Is It Okay for Reporters to Tweet Things They Don’t Know to Be True?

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Piers Morgan with Rebekah Brooks. Photo: Dave Hogan/Getty Images

Earlier today a rumor whizzed around Twitter that Piers Morgan was suspended from CNN, a false statement that likely seemed credible because he keeps getting mentioned in conjunction with the News of the World hacking scandal. (He used to edit the paper but has not been implicated, really, in any of this.) Jon Snow, an anchor for Channel4News in London, was fooled by a fake Twitter account and shared with his 104,000 followers that Piers was gone. (The tweet's since been deleted). The news was then passed on by some of his media-hungry followers, like Reuters' Anthony De Rosa, before Morgan — an active tweeter himself — was able to put the kibosh on them. Many of those who passed the fake rumor on apologized. But not Reuters financial blogger Felix Salmon, who retweeted De Rosa's news to his 30,000 followers.

He took to his Tumblr (this is where my mother stops reading these posts) to defend the practice of professional journalists trading in rumors in a public forum.


There’s been a lot of shamefacedness and embarrassment on Twitter from people who tweeted the false news that Piers Morgan had been suspended from CNN. I can see why: a lot of the tweeters were professional journalists, foremost among them Channel 4 News’s Jon Snow. And professional journalists hate to report something that’s wrong. That said, one of the things I like about Twitter is that it behaves in many ways a lot more like a newsroom than a newspaper. Rumors happen there, and then they get shot down — no harm no foul. I think that big flagship Twitter accounts like @Reuters or @WSJ should be held to a higher standard. But for the rest of us, we’re conversing on Twitter just like we converse in real life.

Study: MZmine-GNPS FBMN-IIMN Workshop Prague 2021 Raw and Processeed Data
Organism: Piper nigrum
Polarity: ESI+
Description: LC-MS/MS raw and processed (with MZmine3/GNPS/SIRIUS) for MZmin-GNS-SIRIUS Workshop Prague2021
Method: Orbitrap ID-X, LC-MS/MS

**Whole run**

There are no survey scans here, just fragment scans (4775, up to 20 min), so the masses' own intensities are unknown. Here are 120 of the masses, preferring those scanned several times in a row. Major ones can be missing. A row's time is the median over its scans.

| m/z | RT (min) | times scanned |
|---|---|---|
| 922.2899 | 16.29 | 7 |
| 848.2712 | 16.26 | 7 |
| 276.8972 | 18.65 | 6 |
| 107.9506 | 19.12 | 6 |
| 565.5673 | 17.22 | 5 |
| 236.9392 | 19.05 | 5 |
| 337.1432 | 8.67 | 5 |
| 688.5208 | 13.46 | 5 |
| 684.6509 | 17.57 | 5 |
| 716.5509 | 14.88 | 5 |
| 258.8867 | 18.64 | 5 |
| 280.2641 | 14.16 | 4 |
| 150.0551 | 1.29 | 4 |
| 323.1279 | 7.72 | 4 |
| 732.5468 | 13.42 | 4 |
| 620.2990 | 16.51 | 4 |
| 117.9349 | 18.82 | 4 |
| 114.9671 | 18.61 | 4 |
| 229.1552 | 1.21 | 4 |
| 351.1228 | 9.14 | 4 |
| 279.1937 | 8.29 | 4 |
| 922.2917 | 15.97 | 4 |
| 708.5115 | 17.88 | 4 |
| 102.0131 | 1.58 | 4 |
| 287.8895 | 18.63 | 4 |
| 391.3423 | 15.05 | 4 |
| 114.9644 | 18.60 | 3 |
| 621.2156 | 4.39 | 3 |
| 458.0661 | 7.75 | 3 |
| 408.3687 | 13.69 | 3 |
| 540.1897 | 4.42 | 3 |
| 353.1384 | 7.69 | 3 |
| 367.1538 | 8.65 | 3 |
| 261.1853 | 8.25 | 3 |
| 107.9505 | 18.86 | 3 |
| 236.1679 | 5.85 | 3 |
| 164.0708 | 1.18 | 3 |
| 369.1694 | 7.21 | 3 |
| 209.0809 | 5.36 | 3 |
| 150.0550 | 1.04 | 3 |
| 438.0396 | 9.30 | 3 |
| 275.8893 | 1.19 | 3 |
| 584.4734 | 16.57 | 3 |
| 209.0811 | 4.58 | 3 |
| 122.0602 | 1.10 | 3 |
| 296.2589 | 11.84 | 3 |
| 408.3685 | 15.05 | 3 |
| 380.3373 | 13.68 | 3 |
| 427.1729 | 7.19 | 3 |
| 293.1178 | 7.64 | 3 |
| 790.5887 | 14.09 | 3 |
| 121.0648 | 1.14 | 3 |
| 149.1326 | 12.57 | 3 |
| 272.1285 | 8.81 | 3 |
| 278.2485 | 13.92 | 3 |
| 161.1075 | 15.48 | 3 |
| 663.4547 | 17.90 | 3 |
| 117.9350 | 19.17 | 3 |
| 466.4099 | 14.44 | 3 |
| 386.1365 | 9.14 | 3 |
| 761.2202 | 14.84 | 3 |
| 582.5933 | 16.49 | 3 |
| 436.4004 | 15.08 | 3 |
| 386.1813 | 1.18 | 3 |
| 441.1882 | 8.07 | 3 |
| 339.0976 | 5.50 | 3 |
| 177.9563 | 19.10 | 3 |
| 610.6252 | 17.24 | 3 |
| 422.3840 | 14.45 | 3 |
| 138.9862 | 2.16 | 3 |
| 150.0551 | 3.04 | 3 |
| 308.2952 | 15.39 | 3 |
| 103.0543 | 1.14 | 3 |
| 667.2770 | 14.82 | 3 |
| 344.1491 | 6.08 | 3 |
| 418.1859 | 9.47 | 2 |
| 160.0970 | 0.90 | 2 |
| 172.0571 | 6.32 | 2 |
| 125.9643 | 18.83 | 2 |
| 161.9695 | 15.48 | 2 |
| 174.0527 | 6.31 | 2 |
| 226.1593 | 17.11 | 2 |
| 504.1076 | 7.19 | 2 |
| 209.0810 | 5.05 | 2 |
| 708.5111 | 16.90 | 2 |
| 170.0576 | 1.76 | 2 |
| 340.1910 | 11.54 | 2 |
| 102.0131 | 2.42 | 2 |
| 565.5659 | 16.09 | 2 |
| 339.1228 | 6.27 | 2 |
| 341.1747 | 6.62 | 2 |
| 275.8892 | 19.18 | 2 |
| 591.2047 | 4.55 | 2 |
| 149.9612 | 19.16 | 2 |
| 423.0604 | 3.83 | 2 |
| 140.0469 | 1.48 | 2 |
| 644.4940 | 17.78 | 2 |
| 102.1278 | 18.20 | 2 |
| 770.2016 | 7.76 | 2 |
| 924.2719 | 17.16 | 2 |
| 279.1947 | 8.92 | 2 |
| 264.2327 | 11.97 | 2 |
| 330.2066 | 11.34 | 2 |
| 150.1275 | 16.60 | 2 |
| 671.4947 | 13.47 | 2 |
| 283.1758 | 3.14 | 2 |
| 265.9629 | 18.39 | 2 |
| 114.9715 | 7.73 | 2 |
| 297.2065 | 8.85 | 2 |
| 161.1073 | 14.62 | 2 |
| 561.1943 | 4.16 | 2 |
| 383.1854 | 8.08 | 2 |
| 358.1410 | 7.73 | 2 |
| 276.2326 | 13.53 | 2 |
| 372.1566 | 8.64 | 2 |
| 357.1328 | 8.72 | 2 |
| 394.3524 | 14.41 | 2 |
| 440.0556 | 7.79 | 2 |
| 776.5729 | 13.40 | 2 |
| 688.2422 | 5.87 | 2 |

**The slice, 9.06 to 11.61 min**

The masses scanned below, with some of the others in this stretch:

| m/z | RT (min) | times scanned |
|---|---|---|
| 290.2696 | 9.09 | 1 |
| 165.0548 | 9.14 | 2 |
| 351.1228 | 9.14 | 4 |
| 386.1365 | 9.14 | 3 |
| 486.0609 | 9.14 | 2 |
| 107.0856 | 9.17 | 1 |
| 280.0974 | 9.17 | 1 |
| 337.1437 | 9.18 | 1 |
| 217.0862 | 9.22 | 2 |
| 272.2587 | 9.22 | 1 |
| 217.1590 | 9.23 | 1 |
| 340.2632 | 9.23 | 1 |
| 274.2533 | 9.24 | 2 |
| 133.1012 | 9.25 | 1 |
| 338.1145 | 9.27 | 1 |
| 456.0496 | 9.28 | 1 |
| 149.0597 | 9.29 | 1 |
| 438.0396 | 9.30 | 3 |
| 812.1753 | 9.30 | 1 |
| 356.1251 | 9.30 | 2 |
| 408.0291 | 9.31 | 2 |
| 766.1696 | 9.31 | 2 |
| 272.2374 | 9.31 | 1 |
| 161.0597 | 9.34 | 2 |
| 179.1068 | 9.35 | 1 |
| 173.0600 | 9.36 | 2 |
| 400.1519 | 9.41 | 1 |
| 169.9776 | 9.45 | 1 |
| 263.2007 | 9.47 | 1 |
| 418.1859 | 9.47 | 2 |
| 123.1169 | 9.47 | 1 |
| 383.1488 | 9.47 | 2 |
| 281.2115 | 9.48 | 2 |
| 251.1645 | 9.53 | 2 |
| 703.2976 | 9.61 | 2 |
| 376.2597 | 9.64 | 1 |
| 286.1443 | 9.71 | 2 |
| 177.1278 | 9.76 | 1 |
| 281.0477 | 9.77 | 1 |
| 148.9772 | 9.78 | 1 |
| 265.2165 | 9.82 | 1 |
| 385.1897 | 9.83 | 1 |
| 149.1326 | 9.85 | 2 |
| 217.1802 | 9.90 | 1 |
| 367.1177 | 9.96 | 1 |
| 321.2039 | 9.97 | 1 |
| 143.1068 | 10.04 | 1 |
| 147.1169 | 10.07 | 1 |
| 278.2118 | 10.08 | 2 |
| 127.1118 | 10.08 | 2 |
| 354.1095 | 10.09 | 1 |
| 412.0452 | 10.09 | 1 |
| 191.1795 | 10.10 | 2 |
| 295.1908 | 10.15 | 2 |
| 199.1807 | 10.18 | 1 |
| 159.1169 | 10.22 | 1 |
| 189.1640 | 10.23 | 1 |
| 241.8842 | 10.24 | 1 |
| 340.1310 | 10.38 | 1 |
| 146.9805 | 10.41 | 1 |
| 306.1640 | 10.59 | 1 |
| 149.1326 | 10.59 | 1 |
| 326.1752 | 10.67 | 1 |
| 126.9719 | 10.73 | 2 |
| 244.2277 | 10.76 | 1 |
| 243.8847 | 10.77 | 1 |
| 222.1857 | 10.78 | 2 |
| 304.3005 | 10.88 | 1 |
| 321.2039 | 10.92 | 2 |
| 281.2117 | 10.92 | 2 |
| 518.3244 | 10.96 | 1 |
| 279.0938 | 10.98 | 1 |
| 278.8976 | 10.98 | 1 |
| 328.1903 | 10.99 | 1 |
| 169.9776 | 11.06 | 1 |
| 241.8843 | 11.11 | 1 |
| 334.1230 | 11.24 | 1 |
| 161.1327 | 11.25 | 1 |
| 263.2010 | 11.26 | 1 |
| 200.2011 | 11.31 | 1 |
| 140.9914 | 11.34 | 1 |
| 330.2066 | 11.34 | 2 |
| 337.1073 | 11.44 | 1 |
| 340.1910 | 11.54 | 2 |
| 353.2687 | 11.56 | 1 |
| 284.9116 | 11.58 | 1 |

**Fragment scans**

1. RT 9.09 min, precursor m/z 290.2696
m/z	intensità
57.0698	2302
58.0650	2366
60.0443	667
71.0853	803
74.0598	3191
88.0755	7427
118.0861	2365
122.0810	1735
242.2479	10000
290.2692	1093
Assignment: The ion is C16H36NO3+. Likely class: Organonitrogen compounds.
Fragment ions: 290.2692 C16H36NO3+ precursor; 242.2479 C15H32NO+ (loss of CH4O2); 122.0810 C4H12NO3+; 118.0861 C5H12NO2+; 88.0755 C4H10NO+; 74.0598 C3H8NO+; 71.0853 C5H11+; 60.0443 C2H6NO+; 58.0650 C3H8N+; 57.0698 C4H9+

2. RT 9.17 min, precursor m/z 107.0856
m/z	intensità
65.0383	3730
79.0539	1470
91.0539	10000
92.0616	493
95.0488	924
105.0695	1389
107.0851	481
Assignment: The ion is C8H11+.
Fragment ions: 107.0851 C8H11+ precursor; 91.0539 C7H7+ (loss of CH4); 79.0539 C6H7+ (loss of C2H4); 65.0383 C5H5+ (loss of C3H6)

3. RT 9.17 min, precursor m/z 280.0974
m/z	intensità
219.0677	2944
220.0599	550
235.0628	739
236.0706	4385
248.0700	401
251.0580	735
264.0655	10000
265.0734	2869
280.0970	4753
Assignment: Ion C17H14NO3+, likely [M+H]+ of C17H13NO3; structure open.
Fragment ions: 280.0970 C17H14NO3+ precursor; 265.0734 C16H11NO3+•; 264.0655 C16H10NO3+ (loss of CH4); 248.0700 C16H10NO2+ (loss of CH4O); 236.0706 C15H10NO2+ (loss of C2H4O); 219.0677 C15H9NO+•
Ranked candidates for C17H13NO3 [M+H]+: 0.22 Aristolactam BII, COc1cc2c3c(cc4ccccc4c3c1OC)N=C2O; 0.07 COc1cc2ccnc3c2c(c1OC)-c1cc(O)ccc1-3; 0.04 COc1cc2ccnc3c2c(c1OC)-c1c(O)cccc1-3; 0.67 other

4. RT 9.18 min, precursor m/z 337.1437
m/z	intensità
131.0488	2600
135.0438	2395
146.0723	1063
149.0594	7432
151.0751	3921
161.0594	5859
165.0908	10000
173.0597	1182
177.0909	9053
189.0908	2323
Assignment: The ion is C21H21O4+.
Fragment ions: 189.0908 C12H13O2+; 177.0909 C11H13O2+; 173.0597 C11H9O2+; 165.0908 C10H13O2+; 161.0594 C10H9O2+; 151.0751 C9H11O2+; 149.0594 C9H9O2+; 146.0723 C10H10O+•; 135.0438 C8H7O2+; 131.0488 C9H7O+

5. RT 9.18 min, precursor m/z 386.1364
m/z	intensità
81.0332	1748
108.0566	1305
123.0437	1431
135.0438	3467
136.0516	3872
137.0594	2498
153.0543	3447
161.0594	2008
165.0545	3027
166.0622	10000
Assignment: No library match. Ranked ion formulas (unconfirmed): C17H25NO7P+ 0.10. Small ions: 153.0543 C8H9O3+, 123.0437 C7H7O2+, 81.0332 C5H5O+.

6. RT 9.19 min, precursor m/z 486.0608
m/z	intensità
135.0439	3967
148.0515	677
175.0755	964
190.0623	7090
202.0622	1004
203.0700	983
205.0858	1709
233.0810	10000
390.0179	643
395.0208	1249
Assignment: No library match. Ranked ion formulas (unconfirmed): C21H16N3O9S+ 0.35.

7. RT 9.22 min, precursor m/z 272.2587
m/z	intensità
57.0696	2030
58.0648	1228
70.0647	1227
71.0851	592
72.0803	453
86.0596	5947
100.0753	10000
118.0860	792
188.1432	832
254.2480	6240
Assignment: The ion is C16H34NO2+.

Is that okay? I'm not so sure. During the whole marriage-equality debate in Albany, I remember urgently wanting to know the facts and being frustrated by how little was out there. Often, the only reliable way to get information was to follow the Twitter accounts of Times reporter Nick Confessore, Observer reporter Azi Paybarah, and the Daily News' Ken Lovett — all of whom are identified as journalists, but all of whom were using personal accounts. I wanted to know only what they had seen and heard happen, not rumors reported as facts. And I'm pretty sure that's what other people wanted, too.

Chris O'Shea over at FishbowlNY has a bit of a harsher take on the whole thing, but the conclusion is the same: Using Twitter as an external newsroom may be helpful for journalists, but it seems to me that's not what users following them are expecting journalists to do.

There’s been a lot of shamefacedness and embarrassment on Twitter... [Felix Salmon/Tumblr]